There are still many undervalued sectors in the stock market. From Japanese equities to Euro shares to good old-fashioned domestic dividend-payers, there are so many stocks trading at reasonable valuations that it's hard to choose.
The real peril is bonds. Not all types, but most.
People often think of bonds as being low risk. They are lower risk than stocks, but they are still subject to all sorts of different potential problems. There are three primary types of risk in fixed income: (1) Credit Risk -- the risk of default (2) Interest Rate Risk -- the risk that higher interest rates cause prices of existing bonds to fall, and (3) Inflation Risk -- the risk that, with or without higher rates, inflation will erode the relative value of existing bond interest payments and principal.
Credit risk is the least worrying in this environment. Corporate balance sheets have never been stronger. Municipalities, though strapped, are enjoying some increased revenues as the slow recovery grinds on. The Federal Government, while in wretched financial shape, is still unlikely to default.
The real risks come in the form of inflation and its antidote: higher rates. Credit risk is reasonably easy to guard against through diversification. Interest rate risk can be managed to an imperfect extent by keeping duration (the average length of time until all cash flows from a bond are received) as low as possible. Inflation risk is harder to guard against.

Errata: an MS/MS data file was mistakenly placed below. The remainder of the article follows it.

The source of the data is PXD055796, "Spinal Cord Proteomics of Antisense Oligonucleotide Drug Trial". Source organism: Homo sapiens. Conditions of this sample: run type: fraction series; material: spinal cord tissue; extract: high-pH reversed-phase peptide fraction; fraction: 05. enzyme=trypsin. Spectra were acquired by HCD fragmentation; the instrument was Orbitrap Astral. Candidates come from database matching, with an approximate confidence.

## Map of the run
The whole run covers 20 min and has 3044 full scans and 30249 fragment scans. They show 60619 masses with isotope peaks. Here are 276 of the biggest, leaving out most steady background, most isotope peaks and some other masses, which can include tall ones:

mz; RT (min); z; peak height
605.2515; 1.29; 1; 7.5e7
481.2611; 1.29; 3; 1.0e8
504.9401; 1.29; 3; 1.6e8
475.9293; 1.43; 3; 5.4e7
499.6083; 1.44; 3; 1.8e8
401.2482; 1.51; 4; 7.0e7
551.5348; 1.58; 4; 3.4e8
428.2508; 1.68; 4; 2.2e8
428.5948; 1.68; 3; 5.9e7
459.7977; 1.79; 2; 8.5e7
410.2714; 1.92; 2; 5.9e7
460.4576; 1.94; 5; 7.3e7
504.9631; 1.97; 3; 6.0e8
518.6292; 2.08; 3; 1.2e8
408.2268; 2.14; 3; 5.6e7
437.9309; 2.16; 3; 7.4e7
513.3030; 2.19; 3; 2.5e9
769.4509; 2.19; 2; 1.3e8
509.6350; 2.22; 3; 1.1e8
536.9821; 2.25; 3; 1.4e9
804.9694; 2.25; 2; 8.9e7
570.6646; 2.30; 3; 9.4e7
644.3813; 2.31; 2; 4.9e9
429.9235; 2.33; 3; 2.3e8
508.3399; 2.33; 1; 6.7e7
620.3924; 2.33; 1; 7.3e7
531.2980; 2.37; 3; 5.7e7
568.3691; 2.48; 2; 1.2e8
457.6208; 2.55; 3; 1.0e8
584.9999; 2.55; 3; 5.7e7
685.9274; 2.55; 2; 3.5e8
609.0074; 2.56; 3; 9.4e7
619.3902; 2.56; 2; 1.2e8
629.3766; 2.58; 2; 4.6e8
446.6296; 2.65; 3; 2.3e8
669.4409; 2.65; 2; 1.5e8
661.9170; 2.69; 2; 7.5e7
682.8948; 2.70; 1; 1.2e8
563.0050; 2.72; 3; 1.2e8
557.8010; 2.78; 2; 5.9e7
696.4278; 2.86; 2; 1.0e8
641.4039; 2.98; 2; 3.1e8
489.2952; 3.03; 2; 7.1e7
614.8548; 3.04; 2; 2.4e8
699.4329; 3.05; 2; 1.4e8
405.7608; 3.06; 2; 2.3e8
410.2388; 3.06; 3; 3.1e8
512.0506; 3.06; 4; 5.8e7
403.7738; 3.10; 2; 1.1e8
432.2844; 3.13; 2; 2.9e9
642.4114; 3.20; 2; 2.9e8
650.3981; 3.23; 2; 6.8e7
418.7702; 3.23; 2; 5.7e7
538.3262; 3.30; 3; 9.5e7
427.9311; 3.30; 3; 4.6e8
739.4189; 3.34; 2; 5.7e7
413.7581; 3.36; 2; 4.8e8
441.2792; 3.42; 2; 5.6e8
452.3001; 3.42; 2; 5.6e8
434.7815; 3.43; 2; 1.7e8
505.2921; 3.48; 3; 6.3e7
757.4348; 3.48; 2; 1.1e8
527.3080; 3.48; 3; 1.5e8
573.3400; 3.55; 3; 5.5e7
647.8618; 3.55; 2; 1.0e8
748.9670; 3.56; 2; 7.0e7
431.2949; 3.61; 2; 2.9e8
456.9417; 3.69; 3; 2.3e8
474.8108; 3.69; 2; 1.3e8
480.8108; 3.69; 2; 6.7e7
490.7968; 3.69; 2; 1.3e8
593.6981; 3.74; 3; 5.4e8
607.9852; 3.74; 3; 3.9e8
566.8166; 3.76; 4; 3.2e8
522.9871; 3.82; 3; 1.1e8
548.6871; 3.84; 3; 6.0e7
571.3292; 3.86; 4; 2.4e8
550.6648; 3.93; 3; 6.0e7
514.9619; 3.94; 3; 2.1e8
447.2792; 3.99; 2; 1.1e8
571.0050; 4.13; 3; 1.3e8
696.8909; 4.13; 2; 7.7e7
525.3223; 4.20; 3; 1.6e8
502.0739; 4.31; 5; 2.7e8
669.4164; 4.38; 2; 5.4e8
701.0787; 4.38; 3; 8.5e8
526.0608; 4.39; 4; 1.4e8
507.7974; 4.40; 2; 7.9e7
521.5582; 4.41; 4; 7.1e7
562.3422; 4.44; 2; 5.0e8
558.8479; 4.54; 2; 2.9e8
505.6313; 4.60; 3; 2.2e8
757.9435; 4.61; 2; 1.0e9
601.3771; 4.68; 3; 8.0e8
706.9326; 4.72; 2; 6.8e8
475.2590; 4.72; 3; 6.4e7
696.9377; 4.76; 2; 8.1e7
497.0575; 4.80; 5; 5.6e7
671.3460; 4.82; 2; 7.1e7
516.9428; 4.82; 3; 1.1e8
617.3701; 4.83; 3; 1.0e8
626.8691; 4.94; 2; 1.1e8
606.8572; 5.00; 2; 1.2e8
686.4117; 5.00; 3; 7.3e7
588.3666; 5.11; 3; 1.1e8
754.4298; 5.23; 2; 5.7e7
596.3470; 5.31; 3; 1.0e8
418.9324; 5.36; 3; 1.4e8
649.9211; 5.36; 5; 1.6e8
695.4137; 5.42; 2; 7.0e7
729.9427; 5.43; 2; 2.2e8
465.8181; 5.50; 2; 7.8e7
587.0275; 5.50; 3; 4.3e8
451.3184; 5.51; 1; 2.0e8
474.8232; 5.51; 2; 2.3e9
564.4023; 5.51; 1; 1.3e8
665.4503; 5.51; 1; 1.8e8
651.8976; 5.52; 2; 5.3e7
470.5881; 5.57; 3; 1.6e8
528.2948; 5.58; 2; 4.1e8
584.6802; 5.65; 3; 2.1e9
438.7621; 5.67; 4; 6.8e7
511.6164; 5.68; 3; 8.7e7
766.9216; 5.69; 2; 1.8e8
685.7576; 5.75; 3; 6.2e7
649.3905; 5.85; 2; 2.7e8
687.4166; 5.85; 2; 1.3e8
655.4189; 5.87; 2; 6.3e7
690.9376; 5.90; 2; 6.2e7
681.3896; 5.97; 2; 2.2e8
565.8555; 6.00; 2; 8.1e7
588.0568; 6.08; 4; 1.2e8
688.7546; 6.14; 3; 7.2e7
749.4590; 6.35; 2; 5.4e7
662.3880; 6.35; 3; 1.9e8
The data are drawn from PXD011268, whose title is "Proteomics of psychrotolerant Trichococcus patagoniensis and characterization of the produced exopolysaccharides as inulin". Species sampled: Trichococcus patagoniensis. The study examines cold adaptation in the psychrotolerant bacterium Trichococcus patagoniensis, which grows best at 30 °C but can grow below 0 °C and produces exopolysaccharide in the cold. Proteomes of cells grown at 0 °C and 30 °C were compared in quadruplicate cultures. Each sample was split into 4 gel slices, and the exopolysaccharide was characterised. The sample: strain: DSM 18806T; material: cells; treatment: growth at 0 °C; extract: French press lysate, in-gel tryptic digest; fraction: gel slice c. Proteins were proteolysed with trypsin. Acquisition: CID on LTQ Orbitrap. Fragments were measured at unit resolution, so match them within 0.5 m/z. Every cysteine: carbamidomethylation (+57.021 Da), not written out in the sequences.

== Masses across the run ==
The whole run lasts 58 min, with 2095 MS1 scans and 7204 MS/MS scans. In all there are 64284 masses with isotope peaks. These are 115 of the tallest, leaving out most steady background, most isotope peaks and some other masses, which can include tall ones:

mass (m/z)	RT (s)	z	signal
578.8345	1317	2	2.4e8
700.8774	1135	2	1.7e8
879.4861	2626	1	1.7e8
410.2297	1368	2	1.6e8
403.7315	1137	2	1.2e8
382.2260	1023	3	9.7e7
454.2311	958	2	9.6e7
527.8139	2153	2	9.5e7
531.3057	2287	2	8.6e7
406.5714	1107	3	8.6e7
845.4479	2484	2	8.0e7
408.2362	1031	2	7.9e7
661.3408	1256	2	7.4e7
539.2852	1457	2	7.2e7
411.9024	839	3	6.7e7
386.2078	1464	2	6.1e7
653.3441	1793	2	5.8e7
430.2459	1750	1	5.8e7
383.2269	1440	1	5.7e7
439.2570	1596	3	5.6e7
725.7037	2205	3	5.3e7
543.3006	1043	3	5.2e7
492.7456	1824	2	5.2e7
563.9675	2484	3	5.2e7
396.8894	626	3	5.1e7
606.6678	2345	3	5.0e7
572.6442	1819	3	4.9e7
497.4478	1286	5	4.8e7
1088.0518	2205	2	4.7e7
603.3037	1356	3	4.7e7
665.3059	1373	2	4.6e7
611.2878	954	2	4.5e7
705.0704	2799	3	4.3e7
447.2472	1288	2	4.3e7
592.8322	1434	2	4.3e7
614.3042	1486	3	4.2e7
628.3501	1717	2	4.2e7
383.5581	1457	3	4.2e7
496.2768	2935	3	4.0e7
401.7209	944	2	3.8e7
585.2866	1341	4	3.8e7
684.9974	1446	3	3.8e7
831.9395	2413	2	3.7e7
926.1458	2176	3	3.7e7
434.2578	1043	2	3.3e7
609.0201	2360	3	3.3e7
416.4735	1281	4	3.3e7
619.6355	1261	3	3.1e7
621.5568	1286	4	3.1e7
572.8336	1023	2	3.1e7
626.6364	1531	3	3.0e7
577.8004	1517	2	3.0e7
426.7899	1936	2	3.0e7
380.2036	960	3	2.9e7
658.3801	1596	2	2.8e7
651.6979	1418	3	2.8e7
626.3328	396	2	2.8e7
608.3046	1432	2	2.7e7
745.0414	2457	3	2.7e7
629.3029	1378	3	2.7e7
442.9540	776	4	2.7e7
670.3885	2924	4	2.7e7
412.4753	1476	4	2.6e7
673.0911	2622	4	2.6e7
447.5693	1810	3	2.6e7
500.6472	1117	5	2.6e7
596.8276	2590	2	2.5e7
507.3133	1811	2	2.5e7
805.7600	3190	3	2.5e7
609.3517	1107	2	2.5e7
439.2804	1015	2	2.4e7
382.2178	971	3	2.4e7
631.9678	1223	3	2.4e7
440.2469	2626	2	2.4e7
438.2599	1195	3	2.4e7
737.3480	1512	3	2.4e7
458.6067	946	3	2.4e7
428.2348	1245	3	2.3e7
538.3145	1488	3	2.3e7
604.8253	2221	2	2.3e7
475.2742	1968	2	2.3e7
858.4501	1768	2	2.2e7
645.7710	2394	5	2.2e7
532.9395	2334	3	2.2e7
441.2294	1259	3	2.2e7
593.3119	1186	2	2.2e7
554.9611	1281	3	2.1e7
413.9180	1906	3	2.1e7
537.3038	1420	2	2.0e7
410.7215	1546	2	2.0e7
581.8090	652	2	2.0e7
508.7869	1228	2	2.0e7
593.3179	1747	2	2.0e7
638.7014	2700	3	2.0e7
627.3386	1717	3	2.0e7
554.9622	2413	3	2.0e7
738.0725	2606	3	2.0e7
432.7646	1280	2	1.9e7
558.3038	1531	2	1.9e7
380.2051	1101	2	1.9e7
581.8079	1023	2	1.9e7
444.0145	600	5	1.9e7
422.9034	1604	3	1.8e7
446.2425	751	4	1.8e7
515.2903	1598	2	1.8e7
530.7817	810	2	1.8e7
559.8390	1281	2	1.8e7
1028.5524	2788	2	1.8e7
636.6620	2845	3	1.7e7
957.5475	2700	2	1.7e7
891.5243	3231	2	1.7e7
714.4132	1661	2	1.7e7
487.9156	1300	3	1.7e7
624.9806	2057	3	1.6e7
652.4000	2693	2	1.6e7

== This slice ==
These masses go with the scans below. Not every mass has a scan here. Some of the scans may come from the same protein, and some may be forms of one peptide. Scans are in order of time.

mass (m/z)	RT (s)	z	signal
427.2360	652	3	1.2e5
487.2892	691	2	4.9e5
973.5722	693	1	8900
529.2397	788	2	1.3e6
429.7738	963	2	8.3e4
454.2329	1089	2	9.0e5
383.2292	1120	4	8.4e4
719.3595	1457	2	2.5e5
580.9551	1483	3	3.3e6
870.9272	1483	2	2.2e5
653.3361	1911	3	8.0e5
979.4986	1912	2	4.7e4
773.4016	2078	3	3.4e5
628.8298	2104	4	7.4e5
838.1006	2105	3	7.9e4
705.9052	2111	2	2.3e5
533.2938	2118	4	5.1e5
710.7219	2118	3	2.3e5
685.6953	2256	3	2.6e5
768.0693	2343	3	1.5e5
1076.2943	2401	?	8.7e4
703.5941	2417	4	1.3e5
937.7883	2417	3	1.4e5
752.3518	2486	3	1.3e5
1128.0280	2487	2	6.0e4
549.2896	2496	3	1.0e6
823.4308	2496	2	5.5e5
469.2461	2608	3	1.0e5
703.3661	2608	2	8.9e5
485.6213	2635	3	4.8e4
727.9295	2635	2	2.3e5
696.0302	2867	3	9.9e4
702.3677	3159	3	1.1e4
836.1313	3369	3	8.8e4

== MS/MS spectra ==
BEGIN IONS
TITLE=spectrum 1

Conventional treasury bonds yield next to nothing and are vastly overpriced. As Leon Cooperman of Omega Advisors said recently, buying Treasury Bonds is "like walking in front of a steamroller to pick up a dime." Treasury Inflation Protected Securities (TIPS) are also overpriced, so where can you go for adequate yield and protection against inflation? This, not the debt ceiling or the macro concerns, is the biggest problem facing money managers today. The temptation could be to pile into high yield bonds, but the risk-reward is no longer there, with rates below the free cash flow yield on investment grade stocks. So where?
The three areas that still hold value are municipals (mostly by dint of their tax-free status), foreign sovereigns of solvent countries such as Canada, the UK and Australia, and BBB average-rated corporates (the low end of investment grade) where yields are still OK enough. I am actively shifting bond portfolios to continue to rotate into the few valuable remaining areas of the fixed income market.
One idea is to buy strong, consumer-staple, dividend-yielding stocks -- where you can get a 2.5 percent yield taxed at no more than 23.8 percent (at the new "fiscal cliff" deal + payroll tax eventual rate), and a payout that rises over time. It's not conventional to use stocks as bond substitutes, but the time is here for unconventional measures.
The author may own the above-mentioned securities, both in client accounts and in his personal accounts. This article is intended to provide general information and should not be considered legal, tax or financial advice. It's always a good idea to consult a legal, tax or financial advisor for specific information on how certain laws apply to you and about your individual financial situation. All investment involves risk of loss. No one should invest in any financial security without reading the full prospectus and seeking professional, personalized advice, if required.